Most people think of perspective as a rigid concept that involves t-squares, rulers and mathematical calculations. In architecture and engineering, that holds true. However in painting, a gestural, expressive approach to perspective can create a wonderfully expressive quality that adds movement to your composition. [Read more…]
I’ve been noticing a lot of posts lately on Facebook that talk about recognition. They range from posts about awards won in juried exhibits, to posts that speak about the hope of having a lifetime of work publicly recognized while the artist is still living. I believe that the most important recognition comes from within, rather than from validation that comes from external sources such as shows, awards or name recognition (a.k.a. fame).
In the age of social media and instant gratification, it’s easy to get swept up in how many “likes” your work receives on Facebook, or favorites or retweets on Twitter. But what’s most important is that YOU like your work and recognize its worth with or without the accolades that come from others. I know, coming from someone who posts their work constantly and has a large following of friends and fans, that may seem like a contradiction. However, I use social media purely for the purpose of getting the word out about my workshops, courses and exhibitions. I rely on it as a marketing tool because I earn my living from my art. But, I don’t take it too seriously if every post does not get a flood of likes or shares. I am more interested in visually engaging potential students and collectors with my work, and in sharing a glimpse into my teaching style and work process. In other words, I’m confident in the fact that what I am sharing is useful in some way to my audience. I am not looking to that audience for validation as an artist.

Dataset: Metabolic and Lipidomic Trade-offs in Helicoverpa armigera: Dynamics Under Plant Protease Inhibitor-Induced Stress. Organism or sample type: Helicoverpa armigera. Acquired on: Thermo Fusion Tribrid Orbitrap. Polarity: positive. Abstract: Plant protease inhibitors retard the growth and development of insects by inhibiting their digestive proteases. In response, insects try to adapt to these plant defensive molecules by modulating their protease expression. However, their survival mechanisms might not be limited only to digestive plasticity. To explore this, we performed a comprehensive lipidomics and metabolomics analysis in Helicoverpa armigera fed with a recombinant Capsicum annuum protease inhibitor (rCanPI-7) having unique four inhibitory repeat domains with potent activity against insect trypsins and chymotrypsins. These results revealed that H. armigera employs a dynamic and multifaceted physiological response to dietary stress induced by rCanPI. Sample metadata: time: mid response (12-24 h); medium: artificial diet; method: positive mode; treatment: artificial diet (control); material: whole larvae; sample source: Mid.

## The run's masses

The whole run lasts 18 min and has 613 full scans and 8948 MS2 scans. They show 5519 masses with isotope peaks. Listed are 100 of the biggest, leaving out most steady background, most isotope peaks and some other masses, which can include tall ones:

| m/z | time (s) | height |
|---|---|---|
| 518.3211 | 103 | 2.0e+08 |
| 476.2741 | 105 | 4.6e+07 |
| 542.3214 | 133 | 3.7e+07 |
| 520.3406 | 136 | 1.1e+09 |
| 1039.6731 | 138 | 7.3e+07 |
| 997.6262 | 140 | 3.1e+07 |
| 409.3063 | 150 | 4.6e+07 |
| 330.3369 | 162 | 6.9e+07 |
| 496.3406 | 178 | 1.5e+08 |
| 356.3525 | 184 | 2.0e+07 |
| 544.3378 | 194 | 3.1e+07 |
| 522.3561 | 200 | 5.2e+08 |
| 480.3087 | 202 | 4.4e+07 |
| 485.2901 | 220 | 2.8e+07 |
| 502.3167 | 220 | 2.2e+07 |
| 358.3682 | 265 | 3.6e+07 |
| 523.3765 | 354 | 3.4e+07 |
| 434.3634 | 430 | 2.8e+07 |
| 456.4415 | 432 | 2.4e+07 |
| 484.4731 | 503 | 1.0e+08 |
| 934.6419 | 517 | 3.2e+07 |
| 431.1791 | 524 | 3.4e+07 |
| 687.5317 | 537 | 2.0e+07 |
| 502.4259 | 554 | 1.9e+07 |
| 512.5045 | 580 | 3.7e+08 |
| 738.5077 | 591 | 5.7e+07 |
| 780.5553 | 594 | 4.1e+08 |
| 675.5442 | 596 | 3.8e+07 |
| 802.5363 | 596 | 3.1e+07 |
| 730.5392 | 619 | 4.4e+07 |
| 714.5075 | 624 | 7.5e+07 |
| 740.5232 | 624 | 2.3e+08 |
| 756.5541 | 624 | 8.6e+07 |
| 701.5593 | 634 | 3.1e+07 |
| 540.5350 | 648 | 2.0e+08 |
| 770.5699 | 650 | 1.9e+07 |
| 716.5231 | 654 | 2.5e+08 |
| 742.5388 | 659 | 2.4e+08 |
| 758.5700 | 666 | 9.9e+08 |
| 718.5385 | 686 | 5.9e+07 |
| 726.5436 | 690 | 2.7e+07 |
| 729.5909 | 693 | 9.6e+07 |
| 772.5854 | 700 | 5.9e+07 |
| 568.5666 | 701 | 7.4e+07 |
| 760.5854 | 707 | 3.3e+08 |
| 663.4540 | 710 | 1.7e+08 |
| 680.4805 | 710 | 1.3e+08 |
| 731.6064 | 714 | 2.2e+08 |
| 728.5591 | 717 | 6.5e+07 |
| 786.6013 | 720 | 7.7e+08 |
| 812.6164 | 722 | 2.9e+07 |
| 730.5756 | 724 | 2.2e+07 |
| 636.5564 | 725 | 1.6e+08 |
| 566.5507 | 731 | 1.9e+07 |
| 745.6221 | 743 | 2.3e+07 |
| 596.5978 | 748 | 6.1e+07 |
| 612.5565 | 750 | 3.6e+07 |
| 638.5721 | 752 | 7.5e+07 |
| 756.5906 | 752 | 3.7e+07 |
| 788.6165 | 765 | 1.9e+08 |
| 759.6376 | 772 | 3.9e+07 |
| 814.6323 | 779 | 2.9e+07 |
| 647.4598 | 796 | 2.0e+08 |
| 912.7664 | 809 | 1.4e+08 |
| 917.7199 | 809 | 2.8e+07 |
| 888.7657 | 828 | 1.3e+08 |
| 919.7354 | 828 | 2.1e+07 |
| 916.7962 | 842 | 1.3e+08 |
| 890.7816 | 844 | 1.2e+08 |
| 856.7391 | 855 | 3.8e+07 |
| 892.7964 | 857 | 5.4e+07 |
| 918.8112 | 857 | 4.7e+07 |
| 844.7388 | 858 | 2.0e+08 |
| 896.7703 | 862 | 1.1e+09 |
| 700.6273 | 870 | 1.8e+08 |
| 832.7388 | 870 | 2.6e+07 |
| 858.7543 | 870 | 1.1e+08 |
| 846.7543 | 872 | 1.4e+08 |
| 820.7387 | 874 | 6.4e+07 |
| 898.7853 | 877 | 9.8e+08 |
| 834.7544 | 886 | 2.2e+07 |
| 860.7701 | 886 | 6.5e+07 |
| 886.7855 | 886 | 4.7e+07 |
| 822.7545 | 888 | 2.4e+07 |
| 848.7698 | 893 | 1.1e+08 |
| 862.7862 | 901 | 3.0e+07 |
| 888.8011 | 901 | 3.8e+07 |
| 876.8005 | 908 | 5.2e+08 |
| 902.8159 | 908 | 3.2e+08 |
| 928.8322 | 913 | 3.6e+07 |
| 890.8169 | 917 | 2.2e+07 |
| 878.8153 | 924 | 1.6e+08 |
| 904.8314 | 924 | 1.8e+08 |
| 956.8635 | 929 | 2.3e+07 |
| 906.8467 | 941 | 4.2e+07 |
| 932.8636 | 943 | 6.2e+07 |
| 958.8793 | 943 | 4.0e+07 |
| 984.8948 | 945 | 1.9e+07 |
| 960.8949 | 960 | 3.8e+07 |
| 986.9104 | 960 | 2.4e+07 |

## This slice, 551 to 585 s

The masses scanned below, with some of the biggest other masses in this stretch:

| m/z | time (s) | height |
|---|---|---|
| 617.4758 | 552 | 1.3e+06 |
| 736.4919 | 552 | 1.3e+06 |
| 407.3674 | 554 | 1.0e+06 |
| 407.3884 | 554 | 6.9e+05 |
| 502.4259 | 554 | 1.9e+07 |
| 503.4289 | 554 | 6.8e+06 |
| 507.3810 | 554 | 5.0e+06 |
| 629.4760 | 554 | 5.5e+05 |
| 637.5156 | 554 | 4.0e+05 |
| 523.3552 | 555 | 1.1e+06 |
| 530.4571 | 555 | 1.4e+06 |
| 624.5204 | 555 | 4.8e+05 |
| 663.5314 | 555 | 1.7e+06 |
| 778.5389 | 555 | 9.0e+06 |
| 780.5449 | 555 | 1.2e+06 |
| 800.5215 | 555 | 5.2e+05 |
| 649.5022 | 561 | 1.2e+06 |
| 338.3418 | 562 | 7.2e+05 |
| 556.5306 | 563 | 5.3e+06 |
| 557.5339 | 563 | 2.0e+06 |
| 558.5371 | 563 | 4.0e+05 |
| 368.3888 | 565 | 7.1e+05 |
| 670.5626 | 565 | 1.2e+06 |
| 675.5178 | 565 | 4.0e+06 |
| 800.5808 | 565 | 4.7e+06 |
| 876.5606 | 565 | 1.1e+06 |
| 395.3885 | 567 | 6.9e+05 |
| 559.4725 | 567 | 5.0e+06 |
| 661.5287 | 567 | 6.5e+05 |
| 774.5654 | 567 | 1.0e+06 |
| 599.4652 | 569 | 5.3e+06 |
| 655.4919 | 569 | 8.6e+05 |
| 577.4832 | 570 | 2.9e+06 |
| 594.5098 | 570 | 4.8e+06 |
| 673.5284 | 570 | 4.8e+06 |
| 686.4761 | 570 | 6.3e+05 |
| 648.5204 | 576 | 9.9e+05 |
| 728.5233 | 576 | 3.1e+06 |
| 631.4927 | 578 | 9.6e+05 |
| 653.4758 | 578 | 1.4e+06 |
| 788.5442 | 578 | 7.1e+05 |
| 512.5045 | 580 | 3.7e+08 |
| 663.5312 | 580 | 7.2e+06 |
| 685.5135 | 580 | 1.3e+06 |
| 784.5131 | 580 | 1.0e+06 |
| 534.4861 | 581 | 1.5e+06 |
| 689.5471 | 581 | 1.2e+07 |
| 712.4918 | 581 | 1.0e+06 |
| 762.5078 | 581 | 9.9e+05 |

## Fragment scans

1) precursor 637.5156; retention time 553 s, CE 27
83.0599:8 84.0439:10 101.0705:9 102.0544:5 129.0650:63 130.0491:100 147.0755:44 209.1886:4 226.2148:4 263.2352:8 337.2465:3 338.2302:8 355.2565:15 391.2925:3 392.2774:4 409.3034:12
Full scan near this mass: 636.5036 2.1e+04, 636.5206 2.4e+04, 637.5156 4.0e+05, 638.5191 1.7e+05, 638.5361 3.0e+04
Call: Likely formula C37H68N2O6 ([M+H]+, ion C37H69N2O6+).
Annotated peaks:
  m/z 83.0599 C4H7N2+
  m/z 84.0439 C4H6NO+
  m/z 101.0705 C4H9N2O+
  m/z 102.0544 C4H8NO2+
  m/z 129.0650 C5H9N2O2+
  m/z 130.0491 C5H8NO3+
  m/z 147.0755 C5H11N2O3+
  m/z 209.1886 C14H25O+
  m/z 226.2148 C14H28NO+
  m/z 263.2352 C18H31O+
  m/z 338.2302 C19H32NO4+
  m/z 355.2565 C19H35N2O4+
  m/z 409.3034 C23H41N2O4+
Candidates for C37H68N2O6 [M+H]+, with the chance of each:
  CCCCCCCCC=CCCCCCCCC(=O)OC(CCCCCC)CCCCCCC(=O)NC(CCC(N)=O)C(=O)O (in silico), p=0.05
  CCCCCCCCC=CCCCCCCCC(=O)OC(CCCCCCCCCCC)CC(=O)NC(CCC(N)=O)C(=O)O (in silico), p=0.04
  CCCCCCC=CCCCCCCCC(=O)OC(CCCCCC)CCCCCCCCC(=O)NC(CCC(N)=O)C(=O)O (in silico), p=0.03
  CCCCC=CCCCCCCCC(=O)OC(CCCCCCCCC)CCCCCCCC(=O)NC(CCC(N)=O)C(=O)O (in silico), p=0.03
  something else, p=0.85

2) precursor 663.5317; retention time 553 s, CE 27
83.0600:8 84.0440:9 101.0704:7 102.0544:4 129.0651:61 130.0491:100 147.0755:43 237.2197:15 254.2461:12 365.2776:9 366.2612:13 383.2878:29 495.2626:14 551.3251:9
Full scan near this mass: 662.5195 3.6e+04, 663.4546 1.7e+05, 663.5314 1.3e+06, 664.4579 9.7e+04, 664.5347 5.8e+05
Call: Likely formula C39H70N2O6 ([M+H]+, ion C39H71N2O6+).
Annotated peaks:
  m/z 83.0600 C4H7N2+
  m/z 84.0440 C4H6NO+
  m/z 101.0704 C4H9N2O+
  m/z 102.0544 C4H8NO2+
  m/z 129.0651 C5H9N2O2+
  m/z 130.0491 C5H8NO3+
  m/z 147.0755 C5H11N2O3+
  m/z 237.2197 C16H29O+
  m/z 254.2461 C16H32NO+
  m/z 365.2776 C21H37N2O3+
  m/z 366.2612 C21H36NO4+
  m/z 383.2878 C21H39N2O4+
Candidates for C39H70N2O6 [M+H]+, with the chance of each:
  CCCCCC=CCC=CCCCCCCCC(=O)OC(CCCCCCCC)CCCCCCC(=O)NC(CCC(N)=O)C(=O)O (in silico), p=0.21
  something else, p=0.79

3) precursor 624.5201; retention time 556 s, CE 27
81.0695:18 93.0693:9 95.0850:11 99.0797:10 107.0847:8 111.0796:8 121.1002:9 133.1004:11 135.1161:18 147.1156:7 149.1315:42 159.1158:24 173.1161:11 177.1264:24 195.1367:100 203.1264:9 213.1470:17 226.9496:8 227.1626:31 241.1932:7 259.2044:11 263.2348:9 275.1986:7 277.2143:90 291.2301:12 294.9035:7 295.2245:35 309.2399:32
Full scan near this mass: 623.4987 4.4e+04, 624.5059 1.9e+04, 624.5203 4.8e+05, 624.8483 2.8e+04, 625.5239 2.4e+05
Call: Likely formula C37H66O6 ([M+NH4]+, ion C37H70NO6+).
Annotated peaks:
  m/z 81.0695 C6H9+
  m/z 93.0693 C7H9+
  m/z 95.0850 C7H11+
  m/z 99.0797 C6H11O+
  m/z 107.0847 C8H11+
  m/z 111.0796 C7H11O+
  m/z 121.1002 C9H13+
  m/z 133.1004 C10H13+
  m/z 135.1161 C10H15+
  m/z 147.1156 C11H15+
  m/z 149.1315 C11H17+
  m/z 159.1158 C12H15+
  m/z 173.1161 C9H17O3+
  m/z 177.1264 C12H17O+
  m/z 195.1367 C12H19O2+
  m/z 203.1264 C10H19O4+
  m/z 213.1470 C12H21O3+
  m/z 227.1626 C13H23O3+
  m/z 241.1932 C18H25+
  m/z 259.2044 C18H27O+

I think there is a myth out there that says if you are happy with your work, you will never progress. I do not advocate complacency in any way, but I do believe that it is impossible to move forward and build upon strengths unless you recognize that you have them. There is nothing wrong with acknowledging the fact that you are a good painter, this is particularly true if you also teach. Look at it this way, if you were a neurosurgeon, do you think patients would want you as their doctor if you felt you were not very good at your job? How can your students (or galleries or collectors) have confidence in you if you have no confidence in yourself.
So take stock of your strengths as an artist, be aware of them and don’t look to outside sources for validation of your work. Be aware of the skills that you still need to develop, and draw strength from the skills you have mastered. A little bit of confidence goes a long way.
When you are faced with a challenging subject, always look for the basic geometric forms contained in the objects you are painting. It doesn’t matter if you are painting a figure, an animal or an object, they are all comprised of basic geometric forms. Train your eye to look for them. [Read more…]
Painting with watercolor is like a series of chain reactions. I put a stroke down, see what it does to the image, and react to it. Back runs, bleeds and unexpected whites where the brush lost contact with the paper are all opportunities to add character and personality to a painting. [Read more…]